All the contact surfaces between the panel, stringer and the rivets are set as bonded, which means that the neighbouring elements share the same position after deformation. To simulate the rivet joint between the stringer and the panel plate with higher fidelity the contact surface between them was modelled as frictionless (Figure 24). We did not choose the frictional type of the contact region because it would raise the computational requirements dramatically and the friction has negligible influence on the resulting stress and strain.

Figure 24: Frictionless contact region between the panel plate and the stringer; the other contact regions are set as bonded.     Contact surfaces of FS welded panel

There is only one contact region in the model of the FS welded panel (Figure 25). To simulate the FS weld the contact region properties were set as bonded. The more sophisticated simulation of the weld joint could not be used because we did not have more detailed FEM model of the weld zone and the TMAZ available. The accuracy of the currently used model is sufficient for the intended purpose of comparing the mechanical properties of the two distinct joining methods.


Figure 25: Contact region between the panel plate and the stringer was set as bonded     Riveted panel sample constrains

The constraints were chosen to assure the behaviour of the sample to be the same as if it was still a part of the whole panel.

Constraint 1 was set as fixed support, which means that all the nodes on the selected surface of the stringer always remain in their initial position. This constraint can be used as the surface lies in the plane of symmetry of the riveted panel.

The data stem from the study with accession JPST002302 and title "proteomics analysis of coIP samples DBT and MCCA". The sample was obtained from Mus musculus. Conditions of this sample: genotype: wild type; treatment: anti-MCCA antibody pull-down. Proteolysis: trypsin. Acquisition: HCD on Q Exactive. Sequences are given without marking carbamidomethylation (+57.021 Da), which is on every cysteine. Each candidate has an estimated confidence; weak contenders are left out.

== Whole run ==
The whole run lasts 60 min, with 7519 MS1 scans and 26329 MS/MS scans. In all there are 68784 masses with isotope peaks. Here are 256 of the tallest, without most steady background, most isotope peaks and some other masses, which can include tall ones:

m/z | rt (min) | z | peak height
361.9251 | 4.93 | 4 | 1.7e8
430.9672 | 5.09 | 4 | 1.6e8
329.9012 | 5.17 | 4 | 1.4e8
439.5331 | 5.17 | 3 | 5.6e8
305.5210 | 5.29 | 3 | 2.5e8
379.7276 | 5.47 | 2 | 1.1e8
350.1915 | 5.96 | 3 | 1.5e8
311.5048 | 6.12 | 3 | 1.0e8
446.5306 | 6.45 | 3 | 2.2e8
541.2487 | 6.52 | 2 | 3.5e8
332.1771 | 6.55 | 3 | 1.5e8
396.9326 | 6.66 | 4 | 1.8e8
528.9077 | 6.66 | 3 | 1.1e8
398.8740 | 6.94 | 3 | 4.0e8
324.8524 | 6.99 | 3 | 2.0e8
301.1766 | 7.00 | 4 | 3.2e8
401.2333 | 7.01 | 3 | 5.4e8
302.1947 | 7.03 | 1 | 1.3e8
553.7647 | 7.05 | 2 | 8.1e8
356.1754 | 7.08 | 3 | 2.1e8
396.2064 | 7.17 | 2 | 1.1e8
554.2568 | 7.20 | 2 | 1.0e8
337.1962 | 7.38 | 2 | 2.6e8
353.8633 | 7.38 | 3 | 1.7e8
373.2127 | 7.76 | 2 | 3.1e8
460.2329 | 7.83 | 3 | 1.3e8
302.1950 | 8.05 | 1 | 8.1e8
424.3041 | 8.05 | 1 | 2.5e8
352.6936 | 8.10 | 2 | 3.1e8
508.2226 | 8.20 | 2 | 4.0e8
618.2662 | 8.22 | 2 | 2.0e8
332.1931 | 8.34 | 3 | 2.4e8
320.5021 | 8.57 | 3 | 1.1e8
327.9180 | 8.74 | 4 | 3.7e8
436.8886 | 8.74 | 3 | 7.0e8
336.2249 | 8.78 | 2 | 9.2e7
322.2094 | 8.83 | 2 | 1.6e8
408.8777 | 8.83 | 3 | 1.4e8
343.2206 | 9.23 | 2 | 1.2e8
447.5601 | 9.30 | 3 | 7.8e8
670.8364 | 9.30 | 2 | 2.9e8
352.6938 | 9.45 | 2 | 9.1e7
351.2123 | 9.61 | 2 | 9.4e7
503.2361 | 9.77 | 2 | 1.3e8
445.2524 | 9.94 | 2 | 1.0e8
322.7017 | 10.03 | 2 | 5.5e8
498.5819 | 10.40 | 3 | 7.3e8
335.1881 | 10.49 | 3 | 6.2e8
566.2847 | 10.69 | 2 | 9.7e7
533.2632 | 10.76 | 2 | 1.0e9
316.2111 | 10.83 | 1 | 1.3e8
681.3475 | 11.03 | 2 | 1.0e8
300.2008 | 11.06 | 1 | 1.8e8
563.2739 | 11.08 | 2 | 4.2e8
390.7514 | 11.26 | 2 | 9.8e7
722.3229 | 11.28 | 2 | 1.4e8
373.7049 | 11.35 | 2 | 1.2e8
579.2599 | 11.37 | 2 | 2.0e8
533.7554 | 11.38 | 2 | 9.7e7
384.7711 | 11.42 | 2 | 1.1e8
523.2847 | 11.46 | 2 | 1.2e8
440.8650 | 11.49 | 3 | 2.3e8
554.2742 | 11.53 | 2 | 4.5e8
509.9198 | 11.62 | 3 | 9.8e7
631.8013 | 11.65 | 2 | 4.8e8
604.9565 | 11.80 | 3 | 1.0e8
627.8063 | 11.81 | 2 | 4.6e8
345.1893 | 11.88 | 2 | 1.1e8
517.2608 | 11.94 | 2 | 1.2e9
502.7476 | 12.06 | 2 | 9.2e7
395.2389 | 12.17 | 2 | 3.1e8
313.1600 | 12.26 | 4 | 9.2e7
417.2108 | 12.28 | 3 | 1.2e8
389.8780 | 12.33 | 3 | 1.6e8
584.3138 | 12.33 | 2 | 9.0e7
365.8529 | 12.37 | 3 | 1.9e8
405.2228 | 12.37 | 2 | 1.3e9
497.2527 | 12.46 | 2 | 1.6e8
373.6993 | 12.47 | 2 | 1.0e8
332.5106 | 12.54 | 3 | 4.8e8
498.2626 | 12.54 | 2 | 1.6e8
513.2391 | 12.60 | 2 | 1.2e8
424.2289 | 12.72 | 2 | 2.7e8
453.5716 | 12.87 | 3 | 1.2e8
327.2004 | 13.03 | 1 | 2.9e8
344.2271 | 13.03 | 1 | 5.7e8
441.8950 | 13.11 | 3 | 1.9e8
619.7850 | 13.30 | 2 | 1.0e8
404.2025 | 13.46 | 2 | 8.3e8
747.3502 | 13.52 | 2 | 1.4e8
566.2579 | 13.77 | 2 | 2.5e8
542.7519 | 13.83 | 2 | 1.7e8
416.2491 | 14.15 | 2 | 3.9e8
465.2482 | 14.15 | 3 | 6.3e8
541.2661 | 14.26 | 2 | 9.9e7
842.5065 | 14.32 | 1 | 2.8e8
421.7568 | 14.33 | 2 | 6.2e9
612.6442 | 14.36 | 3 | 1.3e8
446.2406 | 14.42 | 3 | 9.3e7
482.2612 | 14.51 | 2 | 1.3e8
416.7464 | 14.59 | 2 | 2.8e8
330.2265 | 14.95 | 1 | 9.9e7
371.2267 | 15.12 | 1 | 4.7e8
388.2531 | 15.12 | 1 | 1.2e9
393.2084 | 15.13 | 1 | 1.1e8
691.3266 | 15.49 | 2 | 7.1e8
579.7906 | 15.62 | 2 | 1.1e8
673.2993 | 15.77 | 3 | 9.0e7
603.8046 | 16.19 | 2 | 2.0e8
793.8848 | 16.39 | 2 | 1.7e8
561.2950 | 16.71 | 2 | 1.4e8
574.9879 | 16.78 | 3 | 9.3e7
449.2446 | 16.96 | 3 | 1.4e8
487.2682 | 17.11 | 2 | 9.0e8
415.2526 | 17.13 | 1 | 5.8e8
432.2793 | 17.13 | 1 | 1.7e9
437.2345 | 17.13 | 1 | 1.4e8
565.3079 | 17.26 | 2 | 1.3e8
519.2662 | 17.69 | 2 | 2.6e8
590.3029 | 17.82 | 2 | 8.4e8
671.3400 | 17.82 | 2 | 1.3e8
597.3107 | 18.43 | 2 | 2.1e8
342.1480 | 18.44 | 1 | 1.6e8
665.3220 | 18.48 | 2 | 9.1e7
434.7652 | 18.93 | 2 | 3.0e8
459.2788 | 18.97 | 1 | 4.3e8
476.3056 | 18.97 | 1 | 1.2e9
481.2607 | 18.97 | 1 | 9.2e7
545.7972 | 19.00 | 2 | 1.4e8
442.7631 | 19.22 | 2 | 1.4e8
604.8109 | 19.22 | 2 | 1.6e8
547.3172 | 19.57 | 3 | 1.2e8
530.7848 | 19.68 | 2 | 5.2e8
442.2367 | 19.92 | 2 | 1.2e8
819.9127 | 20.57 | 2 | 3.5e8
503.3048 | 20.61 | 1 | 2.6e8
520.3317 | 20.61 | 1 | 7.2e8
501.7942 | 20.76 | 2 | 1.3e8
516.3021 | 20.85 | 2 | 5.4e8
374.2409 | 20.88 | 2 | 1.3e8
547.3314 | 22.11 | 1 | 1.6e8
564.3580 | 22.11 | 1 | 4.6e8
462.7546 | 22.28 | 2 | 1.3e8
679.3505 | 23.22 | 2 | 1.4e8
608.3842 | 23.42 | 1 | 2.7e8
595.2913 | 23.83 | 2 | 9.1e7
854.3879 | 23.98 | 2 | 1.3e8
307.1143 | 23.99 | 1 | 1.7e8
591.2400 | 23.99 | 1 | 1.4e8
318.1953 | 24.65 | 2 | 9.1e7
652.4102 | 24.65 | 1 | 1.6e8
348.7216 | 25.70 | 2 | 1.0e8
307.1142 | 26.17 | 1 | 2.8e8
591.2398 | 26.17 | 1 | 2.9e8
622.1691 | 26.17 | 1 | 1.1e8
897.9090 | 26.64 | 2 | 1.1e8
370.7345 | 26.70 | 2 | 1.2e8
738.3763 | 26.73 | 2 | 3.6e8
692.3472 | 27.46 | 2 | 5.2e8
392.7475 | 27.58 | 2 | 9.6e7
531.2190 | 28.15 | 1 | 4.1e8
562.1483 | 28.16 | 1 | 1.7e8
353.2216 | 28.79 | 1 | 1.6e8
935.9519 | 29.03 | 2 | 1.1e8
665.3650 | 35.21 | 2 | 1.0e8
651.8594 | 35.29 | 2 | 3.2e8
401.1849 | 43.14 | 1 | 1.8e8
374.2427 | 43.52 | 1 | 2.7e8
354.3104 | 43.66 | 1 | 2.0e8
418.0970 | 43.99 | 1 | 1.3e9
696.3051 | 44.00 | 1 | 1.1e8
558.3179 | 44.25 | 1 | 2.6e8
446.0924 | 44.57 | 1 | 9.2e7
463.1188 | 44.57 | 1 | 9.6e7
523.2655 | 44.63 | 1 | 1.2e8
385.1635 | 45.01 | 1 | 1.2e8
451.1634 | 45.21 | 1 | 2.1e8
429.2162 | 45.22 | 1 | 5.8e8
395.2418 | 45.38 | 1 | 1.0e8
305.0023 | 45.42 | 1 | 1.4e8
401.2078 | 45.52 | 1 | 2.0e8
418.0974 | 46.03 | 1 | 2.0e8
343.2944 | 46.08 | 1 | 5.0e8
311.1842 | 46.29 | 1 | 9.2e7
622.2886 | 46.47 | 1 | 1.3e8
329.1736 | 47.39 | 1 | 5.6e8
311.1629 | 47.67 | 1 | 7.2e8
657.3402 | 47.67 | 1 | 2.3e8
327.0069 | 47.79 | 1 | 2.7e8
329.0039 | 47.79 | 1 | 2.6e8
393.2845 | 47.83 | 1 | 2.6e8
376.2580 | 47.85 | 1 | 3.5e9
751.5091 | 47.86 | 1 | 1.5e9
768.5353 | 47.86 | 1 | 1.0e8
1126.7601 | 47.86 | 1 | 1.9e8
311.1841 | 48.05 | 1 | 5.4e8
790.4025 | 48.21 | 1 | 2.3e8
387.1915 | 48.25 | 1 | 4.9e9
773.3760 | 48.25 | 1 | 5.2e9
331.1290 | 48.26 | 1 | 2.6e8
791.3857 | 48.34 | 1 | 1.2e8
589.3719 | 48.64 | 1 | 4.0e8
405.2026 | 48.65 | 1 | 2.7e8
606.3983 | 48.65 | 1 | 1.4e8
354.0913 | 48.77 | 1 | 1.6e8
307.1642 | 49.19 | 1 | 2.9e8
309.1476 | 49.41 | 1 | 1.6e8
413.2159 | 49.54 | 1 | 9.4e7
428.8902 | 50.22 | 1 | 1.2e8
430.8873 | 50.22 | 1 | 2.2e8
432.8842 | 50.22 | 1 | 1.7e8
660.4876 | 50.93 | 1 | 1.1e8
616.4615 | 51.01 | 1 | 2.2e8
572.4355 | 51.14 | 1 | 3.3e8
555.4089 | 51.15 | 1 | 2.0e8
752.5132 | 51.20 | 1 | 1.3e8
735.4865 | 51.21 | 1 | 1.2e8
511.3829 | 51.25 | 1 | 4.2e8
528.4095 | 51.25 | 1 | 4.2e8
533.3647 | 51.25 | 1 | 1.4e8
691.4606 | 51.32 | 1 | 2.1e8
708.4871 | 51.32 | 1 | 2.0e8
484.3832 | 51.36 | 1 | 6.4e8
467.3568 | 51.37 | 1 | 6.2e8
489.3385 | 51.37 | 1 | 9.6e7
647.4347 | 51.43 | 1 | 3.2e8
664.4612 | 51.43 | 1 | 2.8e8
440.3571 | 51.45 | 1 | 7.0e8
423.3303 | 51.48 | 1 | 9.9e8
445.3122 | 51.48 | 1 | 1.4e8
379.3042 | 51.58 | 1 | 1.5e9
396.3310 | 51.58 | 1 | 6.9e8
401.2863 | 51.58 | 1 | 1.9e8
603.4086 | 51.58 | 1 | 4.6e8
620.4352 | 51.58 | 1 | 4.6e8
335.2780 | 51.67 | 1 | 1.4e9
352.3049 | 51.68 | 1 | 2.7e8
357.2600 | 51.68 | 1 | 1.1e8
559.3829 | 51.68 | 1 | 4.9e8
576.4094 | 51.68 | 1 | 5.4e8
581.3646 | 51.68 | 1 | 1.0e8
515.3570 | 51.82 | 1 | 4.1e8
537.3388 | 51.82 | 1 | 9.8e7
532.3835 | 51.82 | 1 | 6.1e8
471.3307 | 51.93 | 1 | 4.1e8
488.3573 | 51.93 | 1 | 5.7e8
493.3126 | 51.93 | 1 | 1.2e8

The Constraint 2, frictionless support allowing points in the surface to move only within the plane they belong in undeformed stage, was assigned to the surfaces shown on Figure 26. The surface laying the plane of symmetry could be also assigned the fixed support constraint but using the frictionless support allowed us to take the potential instability of the thin plate into account in the simulation. The outer surfaces with the constraint 2 belong to the plane of symmetry between stringers. There is an inaccuracy introduced by this presumption because the stringers, due to their L shape, do not create perfectly symmetrical pattern but for this purpose, we considered the middle line between the bend axes of the stringers as the line in the plane of symmetry allowing us to use frictionless support to constraint these surfaces.

The constraint 3 keeps the nodes of the stringer and the panel plate in the same plane where the loads are applied perpendicular to the neutral plane.

Figure 26: Constraints on riveted sample: 1. Fixed support, 2. Frictionless support, 3. plane constraint     FS welded sample constraints

The constraints for the FS welded panel sample are set in the same way as described for the riveted panel sample and shown in Figure 27. However, in this case there is the symmetry of the stringers existing thus, the constraints simulate the real panel sample environment better.

27: Constraints on FS welded sample: 1. Fixed support, 2. Frictionless support, 3. Plane constraint